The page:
Posted by: Cassandra at October 5, 2005 11:30 AM

And you know what? I don't see Joe six Pack up in arms about this nomination yet. - Cass

I've got to say I've seen the same thing. Joe Six-Pack isn't up in arms because they don't know who Miers is. Helk, most of us don't know who Janice R. Brown, or Luttig, or Owens, or any of the other "Red Meat" candidates are either.

So she's an unknown, THEY'RE ALL FRIGGIN' UNKNOWNS.

You have reservations, fine, have reservations. Call or write your Rebublican senator to grill Miers too. (Dem's already will.) Roberts seems to have been known well enough that the Rebubs could just toss softballs since it was merely a formality anyway. Encourage them to not look at this as formality but as a real inquiry. If she can't cut it, then by all means lobby for rejection. Again, it wouldn't be the first time.

If she can, then all we're really fighting about is the tactics of a winning using full frontal assault or winning using a flanking maneuver because it soothes your friggin' ego.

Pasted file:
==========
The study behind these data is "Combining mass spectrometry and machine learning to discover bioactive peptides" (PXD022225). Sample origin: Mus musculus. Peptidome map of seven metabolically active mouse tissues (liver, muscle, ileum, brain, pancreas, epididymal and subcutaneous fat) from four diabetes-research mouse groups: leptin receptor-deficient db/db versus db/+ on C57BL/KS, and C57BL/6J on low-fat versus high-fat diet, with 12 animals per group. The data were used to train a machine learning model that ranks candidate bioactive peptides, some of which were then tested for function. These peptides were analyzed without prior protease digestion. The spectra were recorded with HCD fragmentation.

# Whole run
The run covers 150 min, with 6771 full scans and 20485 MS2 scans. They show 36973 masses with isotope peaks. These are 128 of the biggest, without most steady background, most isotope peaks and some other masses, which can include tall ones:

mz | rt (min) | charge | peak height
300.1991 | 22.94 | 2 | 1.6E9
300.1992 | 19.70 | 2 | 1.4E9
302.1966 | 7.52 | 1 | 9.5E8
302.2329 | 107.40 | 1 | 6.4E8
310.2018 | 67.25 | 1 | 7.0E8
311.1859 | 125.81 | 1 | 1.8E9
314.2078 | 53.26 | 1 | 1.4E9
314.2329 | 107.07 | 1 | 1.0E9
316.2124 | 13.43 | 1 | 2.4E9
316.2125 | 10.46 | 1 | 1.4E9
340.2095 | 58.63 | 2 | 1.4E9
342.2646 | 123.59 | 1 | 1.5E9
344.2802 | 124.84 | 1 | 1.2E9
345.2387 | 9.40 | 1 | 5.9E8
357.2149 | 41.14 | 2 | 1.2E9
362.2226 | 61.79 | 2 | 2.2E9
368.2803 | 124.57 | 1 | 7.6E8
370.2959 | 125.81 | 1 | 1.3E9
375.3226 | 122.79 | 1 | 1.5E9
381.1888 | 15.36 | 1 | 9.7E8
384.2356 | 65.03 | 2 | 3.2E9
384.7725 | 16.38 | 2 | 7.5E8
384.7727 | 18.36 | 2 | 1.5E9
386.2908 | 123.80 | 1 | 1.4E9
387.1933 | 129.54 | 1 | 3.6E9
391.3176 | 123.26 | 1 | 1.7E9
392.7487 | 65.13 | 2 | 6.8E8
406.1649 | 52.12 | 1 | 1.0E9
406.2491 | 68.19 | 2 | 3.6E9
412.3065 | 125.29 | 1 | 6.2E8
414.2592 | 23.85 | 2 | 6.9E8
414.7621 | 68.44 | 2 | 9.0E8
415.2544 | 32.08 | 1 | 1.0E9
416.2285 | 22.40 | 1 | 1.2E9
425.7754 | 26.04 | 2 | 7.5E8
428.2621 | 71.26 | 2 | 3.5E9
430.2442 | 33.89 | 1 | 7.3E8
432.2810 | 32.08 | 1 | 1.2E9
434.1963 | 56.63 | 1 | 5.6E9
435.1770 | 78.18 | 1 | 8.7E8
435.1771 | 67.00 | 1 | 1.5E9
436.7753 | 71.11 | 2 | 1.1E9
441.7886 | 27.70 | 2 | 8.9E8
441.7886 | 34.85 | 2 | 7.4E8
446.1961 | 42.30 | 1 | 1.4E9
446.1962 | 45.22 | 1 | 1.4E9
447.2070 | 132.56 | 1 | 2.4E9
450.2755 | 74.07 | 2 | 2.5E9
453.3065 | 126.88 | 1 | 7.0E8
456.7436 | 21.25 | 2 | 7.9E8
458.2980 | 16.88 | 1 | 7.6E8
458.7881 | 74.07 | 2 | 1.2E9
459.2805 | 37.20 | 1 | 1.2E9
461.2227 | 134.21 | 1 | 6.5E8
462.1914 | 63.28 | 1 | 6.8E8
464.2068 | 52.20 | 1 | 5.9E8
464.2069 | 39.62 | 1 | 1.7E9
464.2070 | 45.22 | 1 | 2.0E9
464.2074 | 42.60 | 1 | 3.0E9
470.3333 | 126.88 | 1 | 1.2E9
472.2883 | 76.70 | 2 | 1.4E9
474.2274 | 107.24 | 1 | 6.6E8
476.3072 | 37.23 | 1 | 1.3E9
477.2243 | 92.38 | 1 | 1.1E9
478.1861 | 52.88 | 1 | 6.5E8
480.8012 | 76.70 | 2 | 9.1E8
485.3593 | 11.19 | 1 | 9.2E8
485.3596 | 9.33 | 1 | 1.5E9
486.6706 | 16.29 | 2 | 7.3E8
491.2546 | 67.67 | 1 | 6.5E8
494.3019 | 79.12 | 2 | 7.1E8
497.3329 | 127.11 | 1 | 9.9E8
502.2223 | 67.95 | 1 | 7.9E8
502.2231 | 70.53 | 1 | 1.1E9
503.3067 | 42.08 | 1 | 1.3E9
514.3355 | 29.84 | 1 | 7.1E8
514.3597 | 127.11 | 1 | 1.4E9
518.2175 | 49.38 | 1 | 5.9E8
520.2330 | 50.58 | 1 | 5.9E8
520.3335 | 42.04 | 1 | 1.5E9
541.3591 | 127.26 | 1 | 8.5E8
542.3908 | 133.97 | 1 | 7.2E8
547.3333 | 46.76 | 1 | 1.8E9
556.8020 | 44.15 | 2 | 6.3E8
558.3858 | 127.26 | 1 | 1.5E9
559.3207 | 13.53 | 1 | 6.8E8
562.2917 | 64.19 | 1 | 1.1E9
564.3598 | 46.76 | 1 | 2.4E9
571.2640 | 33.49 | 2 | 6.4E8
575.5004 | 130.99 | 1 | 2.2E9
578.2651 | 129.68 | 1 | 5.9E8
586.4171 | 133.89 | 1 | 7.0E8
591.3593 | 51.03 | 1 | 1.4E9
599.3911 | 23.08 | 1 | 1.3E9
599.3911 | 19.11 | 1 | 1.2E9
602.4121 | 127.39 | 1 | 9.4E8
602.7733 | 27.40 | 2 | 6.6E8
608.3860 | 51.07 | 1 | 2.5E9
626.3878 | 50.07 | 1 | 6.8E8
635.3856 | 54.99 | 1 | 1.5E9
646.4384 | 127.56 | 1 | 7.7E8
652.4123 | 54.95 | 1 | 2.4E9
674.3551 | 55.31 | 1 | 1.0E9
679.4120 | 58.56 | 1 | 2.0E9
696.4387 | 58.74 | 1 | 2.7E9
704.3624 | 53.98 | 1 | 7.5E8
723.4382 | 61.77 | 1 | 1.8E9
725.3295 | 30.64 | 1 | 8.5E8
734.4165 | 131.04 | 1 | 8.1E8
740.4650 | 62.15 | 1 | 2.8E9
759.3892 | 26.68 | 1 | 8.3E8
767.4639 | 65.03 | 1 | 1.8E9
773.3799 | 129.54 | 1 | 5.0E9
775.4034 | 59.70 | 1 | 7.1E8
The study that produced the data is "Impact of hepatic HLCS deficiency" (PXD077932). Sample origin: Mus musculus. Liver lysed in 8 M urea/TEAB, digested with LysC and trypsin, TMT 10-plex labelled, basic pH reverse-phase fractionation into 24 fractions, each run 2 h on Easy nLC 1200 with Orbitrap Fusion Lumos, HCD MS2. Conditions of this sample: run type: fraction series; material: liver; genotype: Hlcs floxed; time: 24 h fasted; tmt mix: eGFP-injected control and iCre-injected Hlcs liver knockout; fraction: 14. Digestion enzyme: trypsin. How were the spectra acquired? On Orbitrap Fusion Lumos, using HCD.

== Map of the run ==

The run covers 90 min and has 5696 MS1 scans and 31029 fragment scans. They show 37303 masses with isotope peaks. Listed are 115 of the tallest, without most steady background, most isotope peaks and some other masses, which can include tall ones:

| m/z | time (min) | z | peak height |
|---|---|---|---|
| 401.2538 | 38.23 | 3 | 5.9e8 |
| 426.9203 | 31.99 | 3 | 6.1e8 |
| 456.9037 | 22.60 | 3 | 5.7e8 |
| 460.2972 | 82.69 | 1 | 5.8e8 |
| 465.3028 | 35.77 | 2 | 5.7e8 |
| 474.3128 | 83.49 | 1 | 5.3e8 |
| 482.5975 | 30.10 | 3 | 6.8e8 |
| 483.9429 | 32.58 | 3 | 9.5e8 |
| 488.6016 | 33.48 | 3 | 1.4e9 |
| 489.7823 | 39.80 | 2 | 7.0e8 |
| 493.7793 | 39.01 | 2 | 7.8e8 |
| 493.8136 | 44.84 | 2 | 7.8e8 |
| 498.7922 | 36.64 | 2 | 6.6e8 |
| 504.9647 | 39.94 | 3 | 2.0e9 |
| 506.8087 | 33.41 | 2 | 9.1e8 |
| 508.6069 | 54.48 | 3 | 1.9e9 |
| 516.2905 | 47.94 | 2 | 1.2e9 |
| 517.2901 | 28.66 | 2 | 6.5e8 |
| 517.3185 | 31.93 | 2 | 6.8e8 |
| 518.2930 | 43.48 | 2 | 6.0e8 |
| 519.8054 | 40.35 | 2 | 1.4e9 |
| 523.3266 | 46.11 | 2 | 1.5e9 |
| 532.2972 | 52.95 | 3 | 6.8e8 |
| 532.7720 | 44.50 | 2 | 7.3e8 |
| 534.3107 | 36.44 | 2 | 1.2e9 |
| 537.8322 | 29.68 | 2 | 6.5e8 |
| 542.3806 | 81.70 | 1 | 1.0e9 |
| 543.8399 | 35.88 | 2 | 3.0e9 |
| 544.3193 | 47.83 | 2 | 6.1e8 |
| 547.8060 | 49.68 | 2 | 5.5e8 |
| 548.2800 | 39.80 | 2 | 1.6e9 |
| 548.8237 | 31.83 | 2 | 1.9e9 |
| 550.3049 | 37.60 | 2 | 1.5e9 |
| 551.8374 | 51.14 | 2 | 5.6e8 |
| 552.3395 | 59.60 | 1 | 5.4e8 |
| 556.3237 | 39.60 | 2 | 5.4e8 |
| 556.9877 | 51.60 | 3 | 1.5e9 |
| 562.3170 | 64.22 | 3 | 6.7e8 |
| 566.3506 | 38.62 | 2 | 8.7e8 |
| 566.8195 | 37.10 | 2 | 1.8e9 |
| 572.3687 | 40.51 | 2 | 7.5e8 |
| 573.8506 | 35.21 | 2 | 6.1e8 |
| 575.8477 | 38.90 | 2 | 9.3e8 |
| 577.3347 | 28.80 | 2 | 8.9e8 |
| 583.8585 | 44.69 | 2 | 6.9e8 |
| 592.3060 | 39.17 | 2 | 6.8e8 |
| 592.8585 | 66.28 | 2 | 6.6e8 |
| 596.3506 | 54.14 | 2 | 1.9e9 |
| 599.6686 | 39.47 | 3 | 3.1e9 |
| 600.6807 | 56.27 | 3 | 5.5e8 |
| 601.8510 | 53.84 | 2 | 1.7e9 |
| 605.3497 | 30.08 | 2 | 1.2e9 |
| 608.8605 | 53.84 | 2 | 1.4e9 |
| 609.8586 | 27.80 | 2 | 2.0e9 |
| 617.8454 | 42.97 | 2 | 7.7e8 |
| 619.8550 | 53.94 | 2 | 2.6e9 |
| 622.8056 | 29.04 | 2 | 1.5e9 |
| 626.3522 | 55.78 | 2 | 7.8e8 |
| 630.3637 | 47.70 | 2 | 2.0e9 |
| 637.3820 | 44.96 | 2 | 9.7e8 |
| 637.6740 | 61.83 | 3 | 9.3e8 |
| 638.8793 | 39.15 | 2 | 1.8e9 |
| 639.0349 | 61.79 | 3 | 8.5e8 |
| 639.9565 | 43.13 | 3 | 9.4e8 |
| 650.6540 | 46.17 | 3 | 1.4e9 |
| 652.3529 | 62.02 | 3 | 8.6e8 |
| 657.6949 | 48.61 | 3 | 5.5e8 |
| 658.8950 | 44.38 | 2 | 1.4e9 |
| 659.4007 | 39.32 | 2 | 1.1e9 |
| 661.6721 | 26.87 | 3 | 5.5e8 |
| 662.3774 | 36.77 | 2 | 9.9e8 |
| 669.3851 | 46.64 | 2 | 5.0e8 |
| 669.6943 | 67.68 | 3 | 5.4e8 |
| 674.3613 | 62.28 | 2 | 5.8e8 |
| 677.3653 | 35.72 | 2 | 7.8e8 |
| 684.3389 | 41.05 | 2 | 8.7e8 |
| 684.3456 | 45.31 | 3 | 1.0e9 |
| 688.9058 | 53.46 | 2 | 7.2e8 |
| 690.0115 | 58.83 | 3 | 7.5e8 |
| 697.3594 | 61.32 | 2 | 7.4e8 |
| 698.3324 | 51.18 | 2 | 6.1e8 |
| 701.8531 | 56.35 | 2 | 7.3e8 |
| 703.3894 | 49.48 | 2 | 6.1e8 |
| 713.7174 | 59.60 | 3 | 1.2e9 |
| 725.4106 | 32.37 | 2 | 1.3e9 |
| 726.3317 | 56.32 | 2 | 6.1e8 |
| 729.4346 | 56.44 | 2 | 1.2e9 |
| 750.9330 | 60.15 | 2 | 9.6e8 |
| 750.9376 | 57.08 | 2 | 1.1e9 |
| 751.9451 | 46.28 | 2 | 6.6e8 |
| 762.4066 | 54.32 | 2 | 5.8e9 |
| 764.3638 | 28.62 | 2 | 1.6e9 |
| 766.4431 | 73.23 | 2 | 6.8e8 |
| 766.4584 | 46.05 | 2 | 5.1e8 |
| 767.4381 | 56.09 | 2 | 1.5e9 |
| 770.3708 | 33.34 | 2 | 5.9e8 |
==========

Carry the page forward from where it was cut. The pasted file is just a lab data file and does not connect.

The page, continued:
Posted by: Masked Menace© at October 5, 2005 11:33 AM

Cass, the clarification is accepted. I'm not pissed off at anyone. This isn't personal to me. It's just blogging. [Everything I learned about life, I learned watching the Godfather trilogy.]

I had a reason to address the points I did. Your deficit comment was directed at me. You mentioned me by name.

Also, you discussed RINOism not just at the top of your piece. You did it also at the end of the piece. You even said this in a comment at The Cheese: "I hope you all know what you're doing, because it's a mystery to me and you're really hurting and alientating many within the party."

That sounds like you were thinking of me as being in the party. Fine. I'm clarifying that and you're clarifying that. I'm not in the party.

And while your rant wasn't aimed at me, I was saying many of the things you paraphrased in the rant. Again, I didn't take it personally, but I thought I could comment and clarify.

My goal isn't to damage Bush. In fact, he made this bed and I'm sure he is sleeping fine tonight. I wish he had done it differently, and my opinion of his political courage was lessened.

I still hope Miers is a good justice. I won't throw out the 10 month fetus with the bathwater. But I won't not state my disappointment.

If I'm in political denial, well you've made your points. Others will no doubt agree with you. This is why I'm not a politician. I only have to convince 1-12 people in my job. Not 51 out of 100, or millions.

Posted by: KJ at October 5, 2005 11:33 AM

What Menace said.